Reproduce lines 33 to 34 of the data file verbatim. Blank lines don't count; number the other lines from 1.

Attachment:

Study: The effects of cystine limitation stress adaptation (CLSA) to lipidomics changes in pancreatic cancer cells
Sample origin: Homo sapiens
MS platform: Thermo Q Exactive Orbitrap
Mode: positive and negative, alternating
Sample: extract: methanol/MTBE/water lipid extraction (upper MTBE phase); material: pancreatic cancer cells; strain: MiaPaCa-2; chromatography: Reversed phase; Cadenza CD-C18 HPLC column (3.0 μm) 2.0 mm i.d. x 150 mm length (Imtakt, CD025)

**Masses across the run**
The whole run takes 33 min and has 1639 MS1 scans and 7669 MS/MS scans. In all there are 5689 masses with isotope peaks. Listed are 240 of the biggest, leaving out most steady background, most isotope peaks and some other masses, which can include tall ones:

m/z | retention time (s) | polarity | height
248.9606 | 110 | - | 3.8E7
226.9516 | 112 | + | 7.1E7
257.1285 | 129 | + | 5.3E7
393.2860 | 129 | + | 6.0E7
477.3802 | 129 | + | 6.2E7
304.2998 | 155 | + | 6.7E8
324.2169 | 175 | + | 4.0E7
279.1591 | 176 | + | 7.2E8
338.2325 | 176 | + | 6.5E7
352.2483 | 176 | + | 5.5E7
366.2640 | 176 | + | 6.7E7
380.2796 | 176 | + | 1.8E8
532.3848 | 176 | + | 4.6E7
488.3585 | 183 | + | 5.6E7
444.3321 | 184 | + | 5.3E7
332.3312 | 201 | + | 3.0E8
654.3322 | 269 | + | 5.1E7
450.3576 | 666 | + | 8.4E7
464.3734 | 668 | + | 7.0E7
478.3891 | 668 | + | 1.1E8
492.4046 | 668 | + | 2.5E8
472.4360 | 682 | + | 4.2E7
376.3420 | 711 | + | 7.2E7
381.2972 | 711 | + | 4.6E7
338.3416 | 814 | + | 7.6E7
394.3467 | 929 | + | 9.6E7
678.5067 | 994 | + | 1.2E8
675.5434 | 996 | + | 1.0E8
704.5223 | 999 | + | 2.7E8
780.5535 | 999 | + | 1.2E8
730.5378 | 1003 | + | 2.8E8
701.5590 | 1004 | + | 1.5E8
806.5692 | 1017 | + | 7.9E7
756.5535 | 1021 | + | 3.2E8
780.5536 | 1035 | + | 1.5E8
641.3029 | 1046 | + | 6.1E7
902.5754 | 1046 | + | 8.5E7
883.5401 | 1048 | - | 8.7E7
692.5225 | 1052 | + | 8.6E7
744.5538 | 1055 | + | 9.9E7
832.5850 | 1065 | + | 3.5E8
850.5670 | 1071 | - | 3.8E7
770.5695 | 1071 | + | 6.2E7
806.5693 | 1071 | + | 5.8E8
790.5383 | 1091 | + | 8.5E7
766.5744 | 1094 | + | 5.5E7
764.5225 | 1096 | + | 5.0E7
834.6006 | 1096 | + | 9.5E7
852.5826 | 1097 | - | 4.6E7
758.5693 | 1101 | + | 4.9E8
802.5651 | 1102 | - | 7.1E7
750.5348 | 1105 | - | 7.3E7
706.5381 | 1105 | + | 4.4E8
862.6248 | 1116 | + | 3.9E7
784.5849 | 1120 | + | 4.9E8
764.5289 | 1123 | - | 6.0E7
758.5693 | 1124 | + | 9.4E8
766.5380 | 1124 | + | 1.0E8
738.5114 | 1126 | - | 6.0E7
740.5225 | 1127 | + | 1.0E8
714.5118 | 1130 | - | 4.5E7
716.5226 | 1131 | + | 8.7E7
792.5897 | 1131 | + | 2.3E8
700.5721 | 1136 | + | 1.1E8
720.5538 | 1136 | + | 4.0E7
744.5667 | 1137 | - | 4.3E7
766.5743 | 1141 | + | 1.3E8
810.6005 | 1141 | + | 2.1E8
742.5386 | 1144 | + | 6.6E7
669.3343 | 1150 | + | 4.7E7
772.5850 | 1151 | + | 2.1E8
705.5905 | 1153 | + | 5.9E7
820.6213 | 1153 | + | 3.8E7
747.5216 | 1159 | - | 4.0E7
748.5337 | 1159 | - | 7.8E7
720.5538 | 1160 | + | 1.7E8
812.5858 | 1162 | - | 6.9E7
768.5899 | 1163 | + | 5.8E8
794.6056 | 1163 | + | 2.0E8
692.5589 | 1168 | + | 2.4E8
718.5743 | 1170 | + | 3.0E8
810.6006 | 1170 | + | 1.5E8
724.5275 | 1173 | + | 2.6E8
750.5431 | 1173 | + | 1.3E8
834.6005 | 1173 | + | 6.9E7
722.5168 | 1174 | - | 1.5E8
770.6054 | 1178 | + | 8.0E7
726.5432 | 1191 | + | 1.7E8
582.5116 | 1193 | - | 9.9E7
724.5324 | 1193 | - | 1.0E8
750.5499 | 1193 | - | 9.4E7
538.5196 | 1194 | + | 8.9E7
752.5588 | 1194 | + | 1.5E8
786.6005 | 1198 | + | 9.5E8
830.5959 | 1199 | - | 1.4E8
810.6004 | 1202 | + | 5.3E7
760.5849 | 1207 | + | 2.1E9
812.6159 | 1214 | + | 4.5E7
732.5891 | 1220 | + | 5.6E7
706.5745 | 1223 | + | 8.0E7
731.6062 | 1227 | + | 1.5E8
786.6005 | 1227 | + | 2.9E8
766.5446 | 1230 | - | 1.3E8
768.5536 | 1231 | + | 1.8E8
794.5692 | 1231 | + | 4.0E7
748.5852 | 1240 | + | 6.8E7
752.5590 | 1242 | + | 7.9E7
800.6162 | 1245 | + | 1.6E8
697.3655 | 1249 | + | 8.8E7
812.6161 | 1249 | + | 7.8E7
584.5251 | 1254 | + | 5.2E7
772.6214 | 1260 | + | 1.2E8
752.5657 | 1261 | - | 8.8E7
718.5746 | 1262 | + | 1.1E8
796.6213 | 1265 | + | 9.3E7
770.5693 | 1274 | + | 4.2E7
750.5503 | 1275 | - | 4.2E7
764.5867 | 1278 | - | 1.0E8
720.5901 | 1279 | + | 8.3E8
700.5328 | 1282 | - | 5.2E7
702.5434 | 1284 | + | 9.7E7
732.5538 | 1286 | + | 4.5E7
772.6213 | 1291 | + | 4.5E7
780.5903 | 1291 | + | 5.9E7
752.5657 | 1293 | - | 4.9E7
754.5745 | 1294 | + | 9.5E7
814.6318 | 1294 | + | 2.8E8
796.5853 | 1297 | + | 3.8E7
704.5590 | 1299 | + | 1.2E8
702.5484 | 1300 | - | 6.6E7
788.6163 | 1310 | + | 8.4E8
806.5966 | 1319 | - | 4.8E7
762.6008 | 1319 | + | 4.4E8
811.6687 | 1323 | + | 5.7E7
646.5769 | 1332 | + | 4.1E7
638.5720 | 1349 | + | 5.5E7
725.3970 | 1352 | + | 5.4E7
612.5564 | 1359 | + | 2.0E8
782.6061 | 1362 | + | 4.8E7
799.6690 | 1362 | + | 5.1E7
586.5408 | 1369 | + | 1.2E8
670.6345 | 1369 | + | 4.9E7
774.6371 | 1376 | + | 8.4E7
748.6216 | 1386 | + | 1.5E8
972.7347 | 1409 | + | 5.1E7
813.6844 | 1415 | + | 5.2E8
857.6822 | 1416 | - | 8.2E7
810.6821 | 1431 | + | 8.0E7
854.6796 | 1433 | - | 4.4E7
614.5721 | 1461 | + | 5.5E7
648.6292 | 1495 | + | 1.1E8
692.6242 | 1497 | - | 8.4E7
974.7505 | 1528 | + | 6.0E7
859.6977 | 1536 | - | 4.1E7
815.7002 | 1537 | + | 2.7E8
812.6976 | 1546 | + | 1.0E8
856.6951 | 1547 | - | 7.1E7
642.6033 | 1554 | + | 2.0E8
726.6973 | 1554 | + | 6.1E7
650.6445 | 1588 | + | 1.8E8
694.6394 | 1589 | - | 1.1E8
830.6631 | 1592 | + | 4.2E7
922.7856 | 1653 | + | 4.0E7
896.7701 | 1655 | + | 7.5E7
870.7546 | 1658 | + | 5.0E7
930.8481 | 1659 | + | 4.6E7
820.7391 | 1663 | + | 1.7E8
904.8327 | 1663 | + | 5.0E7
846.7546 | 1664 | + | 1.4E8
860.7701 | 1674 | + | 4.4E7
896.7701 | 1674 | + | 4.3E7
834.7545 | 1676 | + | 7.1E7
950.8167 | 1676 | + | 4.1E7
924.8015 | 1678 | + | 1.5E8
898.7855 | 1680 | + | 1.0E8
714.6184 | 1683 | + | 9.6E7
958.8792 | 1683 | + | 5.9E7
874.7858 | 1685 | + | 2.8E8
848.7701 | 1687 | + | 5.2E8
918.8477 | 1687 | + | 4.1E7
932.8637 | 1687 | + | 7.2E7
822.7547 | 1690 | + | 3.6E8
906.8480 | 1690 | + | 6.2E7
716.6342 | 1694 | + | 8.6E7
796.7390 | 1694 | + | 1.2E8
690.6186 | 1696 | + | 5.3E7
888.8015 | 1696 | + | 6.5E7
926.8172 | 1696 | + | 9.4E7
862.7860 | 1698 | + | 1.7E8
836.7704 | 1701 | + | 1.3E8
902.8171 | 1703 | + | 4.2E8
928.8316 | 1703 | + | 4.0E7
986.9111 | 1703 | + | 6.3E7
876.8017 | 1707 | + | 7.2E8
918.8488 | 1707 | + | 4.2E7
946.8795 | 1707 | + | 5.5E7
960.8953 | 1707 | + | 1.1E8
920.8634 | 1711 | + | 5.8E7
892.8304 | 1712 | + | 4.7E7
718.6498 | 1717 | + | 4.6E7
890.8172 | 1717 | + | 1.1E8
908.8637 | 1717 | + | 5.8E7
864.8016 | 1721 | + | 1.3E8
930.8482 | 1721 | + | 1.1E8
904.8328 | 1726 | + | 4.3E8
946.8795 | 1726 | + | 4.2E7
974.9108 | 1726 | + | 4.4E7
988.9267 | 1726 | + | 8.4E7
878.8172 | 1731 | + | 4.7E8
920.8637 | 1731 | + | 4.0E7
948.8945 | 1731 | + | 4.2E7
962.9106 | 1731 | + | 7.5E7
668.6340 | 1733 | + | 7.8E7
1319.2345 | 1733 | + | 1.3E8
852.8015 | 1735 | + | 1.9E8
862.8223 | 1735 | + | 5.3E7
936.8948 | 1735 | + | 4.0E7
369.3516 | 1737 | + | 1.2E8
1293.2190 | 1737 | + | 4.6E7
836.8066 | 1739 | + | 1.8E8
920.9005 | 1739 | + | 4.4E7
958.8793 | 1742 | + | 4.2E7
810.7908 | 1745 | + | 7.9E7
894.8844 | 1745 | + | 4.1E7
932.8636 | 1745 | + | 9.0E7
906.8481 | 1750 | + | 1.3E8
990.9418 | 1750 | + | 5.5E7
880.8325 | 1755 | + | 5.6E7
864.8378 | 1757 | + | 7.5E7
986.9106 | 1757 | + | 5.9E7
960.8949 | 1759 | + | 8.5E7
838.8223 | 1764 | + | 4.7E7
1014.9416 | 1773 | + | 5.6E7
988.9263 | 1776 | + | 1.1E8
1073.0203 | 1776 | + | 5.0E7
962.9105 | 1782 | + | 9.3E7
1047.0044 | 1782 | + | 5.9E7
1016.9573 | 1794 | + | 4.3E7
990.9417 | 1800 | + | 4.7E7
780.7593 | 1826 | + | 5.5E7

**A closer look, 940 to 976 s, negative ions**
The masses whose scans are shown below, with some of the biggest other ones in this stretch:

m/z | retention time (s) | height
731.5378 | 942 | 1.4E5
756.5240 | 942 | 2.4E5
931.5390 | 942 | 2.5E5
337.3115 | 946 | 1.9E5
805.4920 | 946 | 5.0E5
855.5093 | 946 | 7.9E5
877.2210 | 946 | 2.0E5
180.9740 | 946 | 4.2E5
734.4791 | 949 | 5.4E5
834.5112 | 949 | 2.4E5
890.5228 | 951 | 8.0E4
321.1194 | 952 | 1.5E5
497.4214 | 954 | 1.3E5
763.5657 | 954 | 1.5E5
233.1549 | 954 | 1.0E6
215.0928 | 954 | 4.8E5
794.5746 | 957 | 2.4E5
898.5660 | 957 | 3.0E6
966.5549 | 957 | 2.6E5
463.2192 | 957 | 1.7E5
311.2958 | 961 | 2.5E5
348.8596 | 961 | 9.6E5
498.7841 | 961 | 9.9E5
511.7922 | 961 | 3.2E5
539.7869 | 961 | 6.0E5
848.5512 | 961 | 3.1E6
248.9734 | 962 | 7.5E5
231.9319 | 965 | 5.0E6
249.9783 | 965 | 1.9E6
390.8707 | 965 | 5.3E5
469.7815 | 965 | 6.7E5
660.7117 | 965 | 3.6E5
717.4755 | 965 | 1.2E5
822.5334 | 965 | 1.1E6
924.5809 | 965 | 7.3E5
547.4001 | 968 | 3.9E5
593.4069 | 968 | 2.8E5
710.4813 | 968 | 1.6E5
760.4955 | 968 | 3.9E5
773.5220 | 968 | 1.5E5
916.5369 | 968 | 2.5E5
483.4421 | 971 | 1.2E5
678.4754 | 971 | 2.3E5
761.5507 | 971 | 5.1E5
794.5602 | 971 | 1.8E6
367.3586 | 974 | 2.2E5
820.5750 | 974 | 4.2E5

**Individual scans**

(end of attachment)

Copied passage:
338.3416 | 814 | + | 7.6E7
394.3467 | 929 | + | 9.6E7